Old Falcon fails to float Daryl’s boat

Greg Wane
THIRTEEN years ago, Grovedale’s Daryl Wilkinson bought an old Falcon from Johnny Major’s yard in Torquay Road for $150.
Daryl and his children were into fishing and they wanted to buy a boat but needed an old car to tow it.
“I only had a little Laser at the time and I thought ‘how am I going to tow a boat’. So I decided to get a cheap old car, with a bigger engine, that wouldn’t matter if it got salt water or sand on it,” Daryl recalled.
“When I got the Falcon home I had a look at the brakes first. They needed redoing so I fixed them up all round.
“Then I thought I would tidy up the inside a bit and the seats, so I did that, and suddenly it all went out of all proportion and I kept going with the restoration.”
Daryl’s old Falcon was a 1965 XP Futura sedan. It was still very similar to the first Falcon, the XK that rolled of the assembly line in 1960, but Ford had freshened up the XP a bit with a facelift.
Gone was the first Falcon’s droopy nose design. The new treatment featured a sculptured side extending to form a brow over the lights and grille making the Falcon appear more aggressive.
Introduced with the new XP Falcon range was the prestigious Fairmont, fitted out with all the latest luxury features including power-assisted brakes and the reclining front bucket seats.
It was offered as a three-speed manual or 2 speed auto transmission with a six-cylinder engine. Following the launch of the XP range in February 1965, 71,000 cars were built by Ford in Australia until late 1966. The manual sedan’s list price was $2150 and the Futura Super Pursuit was $2954.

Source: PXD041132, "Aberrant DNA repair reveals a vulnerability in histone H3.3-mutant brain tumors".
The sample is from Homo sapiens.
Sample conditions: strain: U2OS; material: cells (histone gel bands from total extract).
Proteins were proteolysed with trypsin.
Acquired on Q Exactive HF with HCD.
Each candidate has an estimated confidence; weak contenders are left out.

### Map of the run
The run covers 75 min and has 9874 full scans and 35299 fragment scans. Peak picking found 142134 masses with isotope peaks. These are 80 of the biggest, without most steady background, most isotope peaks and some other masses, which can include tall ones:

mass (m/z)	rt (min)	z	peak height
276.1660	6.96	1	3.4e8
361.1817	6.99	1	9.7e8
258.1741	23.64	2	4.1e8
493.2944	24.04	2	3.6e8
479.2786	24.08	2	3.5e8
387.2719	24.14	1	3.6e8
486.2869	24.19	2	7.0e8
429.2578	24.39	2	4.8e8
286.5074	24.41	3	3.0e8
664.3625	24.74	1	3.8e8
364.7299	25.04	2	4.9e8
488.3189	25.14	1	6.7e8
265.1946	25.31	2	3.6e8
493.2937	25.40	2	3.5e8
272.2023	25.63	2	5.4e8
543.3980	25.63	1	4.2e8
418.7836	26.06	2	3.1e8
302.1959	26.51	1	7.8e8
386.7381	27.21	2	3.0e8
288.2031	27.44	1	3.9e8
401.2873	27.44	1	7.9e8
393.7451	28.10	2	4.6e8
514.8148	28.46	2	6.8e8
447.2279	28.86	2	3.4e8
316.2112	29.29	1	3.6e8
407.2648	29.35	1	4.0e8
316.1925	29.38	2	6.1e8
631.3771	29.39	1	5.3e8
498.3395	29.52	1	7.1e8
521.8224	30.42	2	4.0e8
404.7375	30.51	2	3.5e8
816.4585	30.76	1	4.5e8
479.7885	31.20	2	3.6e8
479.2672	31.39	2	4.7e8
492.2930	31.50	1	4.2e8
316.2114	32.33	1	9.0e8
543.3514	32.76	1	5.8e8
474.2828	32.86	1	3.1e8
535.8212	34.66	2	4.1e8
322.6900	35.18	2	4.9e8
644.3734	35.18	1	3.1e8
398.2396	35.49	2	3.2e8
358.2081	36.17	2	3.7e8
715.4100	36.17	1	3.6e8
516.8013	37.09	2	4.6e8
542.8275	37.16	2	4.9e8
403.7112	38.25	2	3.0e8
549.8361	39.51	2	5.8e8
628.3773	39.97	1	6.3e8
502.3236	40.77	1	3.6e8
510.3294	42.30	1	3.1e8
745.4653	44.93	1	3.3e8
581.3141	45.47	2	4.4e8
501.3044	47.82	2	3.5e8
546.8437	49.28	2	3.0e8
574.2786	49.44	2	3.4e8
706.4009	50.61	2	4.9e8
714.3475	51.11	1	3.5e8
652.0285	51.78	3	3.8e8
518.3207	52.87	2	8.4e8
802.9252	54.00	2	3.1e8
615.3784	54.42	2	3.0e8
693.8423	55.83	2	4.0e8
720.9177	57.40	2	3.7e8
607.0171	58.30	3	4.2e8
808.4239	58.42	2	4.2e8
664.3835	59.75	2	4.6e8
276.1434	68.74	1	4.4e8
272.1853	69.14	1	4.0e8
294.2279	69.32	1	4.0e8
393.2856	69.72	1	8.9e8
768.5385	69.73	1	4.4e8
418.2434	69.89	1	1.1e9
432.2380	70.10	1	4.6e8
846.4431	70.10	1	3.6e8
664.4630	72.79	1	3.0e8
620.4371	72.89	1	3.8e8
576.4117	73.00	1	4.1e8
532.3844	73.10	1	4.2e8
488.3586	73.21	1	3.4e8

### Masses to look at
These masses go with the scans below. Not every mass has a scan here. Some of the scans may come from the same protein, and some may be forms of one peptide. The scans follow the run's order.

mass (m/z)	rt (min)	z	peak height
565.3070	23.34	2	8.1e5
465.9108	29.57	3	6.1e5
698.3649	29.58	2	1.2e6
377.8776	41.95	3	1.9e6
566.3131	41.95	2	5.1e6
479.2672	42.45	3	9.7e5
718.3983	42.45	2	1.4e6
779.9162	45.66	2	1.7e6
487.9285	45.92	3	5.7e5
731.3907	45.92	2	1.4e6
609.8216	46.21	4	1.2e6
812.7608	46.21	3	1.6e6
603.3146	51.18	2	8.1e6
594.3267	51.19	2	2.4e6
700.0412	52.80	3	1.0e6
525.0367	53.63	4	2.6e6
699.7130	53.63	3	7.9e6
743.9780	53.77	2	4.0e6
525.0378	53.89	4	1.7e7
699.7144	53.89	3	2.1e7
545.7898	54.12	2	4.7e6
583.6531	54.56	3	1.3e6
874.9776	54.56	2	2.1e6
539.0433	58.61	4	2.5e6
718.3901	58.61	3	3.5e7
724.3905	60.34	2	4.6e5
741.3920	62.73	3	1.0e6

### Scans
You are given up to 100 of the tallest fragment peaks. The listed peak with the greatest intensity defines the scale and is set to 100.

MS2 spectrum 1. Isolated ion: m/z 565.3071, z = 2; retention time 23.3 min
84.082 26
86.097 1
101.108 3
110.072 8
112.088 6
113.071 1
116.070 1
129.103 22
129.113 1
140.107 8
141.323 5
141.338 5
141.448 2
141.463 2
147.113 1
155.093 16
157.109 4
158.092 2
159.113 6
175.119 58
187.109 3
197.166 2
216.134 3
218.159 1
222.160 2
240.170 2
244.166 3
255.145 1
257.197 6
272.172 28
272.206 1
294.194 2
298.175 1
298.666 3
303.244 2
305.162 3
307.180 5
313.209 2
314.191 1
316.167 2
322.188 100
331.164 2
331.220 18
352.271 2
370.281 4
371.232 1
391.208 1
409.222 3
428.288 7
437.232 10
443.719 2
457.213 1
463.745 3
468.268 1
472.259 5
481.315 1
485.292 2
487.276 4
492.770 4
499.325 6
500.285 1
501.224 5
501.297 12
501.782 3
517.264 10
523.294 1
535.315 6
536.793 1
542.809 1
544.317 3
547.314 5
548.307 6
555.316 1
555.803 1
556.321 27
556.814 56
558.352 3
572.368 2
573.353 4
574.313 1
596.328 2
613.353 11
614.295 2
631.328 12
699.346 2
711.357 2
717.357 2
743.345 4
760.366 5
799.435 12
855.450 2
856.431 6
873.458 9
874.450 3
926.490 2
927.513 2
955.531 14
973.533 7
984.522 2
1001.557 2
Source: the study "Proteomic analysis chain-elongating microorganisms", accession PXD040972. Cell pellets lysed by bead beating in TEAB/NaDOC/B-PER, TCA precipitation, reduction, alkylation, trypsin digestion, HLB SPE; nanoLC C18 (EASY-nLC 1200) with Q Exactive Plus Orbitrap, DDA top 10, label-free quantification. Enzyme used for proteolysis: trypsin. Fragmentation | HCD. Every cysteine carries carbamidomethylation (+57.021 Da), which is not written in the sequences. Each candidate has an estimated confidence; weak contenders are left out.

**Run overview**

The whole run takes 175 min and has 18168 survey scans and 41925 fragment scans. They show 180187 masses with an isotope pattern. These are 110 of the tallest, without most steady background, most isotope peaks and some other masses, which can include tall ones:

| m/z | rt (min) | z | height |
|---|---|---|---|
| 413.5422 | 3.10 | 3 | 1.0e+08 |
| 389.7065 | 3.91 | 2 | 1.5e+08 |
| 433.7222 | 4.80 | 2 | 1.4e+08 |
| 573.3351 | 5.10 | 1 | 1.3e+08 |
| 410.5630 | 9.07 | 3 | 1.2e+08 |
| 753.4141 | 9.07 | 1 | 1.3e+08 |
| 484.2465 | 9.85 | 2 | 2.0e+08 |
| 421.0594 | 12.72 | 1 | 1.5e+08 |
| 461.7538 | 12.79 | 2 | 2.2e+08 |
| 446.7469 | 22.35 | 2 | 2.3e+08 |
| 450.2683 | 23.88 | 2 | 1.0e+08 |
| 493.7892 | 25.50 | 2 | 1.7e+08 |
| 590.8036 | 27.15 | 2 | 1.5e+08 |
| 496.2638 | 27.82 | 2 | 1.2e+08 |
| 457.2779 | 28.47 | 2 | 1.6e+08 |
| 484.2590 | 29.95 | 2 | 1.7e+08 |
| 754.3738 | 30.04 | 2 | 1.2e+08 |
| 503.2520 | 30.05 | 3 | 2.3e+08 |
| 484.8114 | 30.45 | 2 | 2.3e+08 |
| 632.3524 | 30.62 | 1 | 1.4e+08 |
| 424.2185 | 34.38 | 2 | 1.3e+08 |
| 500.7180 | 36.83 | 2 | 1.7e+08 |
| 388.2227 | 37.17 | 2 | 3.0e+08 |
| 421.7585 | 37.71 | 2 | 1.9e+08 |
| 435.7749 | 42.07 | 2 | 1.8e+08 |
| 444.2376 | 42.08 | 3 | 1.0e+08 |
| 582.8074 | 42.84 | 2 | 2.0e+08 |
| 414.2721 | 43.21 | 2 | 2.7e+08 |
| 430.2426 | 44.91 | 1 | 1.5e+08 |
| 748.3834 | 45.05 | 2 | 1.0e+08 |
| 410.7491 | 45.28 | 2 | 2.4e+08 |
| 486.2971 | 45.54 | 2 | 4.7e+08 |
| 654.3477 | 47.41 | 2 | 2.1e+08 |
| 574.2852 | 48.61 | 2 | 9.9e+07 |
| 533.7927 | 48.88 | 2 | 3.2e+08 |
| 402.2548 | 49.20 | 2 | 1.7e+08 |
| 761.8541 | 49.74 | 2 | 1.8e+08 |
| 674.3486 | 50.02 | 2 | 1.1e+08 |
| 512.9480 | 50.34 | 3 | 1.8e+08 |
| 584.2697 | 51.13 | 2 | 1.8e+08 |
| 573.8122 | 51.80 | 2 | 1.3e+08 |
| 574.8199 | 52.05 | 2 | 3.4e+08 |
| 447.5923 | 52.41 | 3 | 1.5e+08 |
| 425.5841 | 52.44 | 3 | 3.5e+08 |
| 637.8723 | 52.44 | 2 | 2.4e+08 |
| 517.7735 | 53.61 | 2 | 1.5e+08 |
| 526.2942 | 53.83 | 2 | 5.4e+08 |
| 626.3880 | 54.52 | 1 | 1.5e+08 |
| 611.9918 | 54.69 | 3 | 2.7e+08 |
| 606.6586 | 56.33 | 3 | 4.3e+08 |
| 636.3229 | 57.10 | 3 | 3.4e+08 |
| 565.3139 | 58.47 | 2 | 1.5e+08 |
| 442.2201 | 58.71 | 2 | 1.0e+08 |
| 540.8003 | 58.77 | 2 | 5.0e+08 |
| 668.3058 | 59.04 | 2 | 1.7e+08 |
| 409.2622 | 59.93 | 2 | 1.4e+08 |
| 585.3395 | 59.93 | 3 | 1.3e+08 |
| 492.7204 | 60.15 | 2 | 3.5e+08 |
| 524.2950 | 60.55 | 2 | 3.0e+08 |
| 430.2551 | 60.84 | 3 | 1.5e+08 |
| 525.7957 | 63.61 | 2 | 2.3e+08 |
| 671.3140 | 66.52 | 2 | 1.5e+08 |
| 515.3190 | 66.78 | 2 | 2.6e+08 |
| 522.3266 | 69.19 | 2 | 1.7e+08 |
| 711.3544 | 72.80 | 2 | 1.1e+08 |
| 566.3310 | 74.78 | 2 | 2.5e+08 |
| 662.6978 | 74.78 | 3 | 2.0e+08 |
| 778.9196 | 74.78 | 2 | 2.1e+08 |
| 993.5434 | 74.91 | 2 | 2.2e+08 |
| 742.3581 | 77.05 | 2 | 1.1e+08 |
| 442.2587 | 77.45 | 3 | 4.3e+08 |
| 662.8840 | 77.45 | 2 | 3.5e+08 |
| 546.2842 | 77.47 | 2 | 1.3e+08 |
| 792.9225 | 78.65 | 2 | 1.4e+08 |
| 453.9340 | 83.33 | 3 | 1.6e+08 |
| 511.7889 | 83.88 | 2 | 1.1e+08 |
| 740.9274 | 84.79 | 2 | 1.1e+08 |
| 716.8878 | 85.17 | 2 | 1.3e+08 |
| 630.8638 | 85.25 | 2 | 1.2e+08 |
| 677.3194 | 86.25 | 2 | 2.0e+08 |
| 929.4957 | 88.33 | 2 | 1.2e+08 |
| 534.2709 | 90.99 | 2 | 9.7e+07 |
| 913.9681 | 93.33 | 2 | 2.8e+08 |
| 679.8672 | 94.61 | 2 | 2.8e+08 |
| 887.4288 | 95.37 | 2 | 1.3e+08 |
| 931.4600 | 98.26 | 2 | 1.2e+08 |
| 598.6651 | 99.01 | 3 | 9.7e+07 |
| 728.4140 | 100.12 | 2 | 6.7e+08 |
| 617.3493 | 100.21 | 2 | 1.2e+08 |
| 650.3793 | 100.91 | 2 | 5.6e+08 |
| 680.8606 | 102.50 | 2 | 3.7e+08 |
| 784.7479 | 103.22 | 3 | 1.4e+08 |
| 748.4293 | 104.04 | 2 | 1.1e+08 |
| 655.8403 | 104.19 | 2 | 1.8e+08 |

Today the XP is regarded as the most collectable of the early model Falcons.
Daryl’s Falcon took more than three years to restore.
“Mine is a four-door Futura sedan. There was a bit of rust in it and I had to put a new motor in it too.
“I put in a 6 cylinder and renewed the interior but I couldn’t get the original red seat colour at the time. I had to use a blue for the seats and trim and head lining.
“After I’d finished I found out a short time later that I could now get the jam-red original trim colours used on the inside.
“I was a bit disappointed.”
The result of the restoration left Daryl with a car that was half modified on the inside but the outside was still original.
“So every time I went to a car show I couldn’t enter it as a standard original car.
“That’s when I decided I would continue with the modifications outside so I put in a 289 Windsor motor and a C4 gearbox and 3-speed auto transmission. When I bought the car it had the original two-speed auto.”
When Daryl fitted the new motor, leaded fuel (Super) was still available.
“These days you either get the valves done, and on a V8 it could be as much as $1200, but based on the amount of times I drive it, I go for the second option just put in some valve-saver additive and use the high octane fuel the 98 — it runs much better.”
Daryl put in an XP Fairmont differential but this change led to him having to change the axles.
“I had to put the XP ute axles in it because they were five-stud but I had to change the backing plates on the ute to fit into the end of the tube.
“Then I had to take the bearings off the XP ute because they were bigger and put the smaller ones on that fitted the XP Futura sedan.
“I had to get all the journals turned down to modify that part of it.
“Eventually I got it all done.”
Daryl decided to rebuild the brakes next.
“The front ones were XP discs and HP callipers, they are only boosted on the front.
“The shoes on the back are of a bigger diameter than the normal ones are on the sedan. And they are a little bit narrower.”
Following a three-year restoration period, Daryl ended up with a fully restored car.
“But I never got around to buying the boat.
“I think in hindsight it was a better option I don’t have a boat but I’ve got a car that is probably more valuable than a boat would have ever been.”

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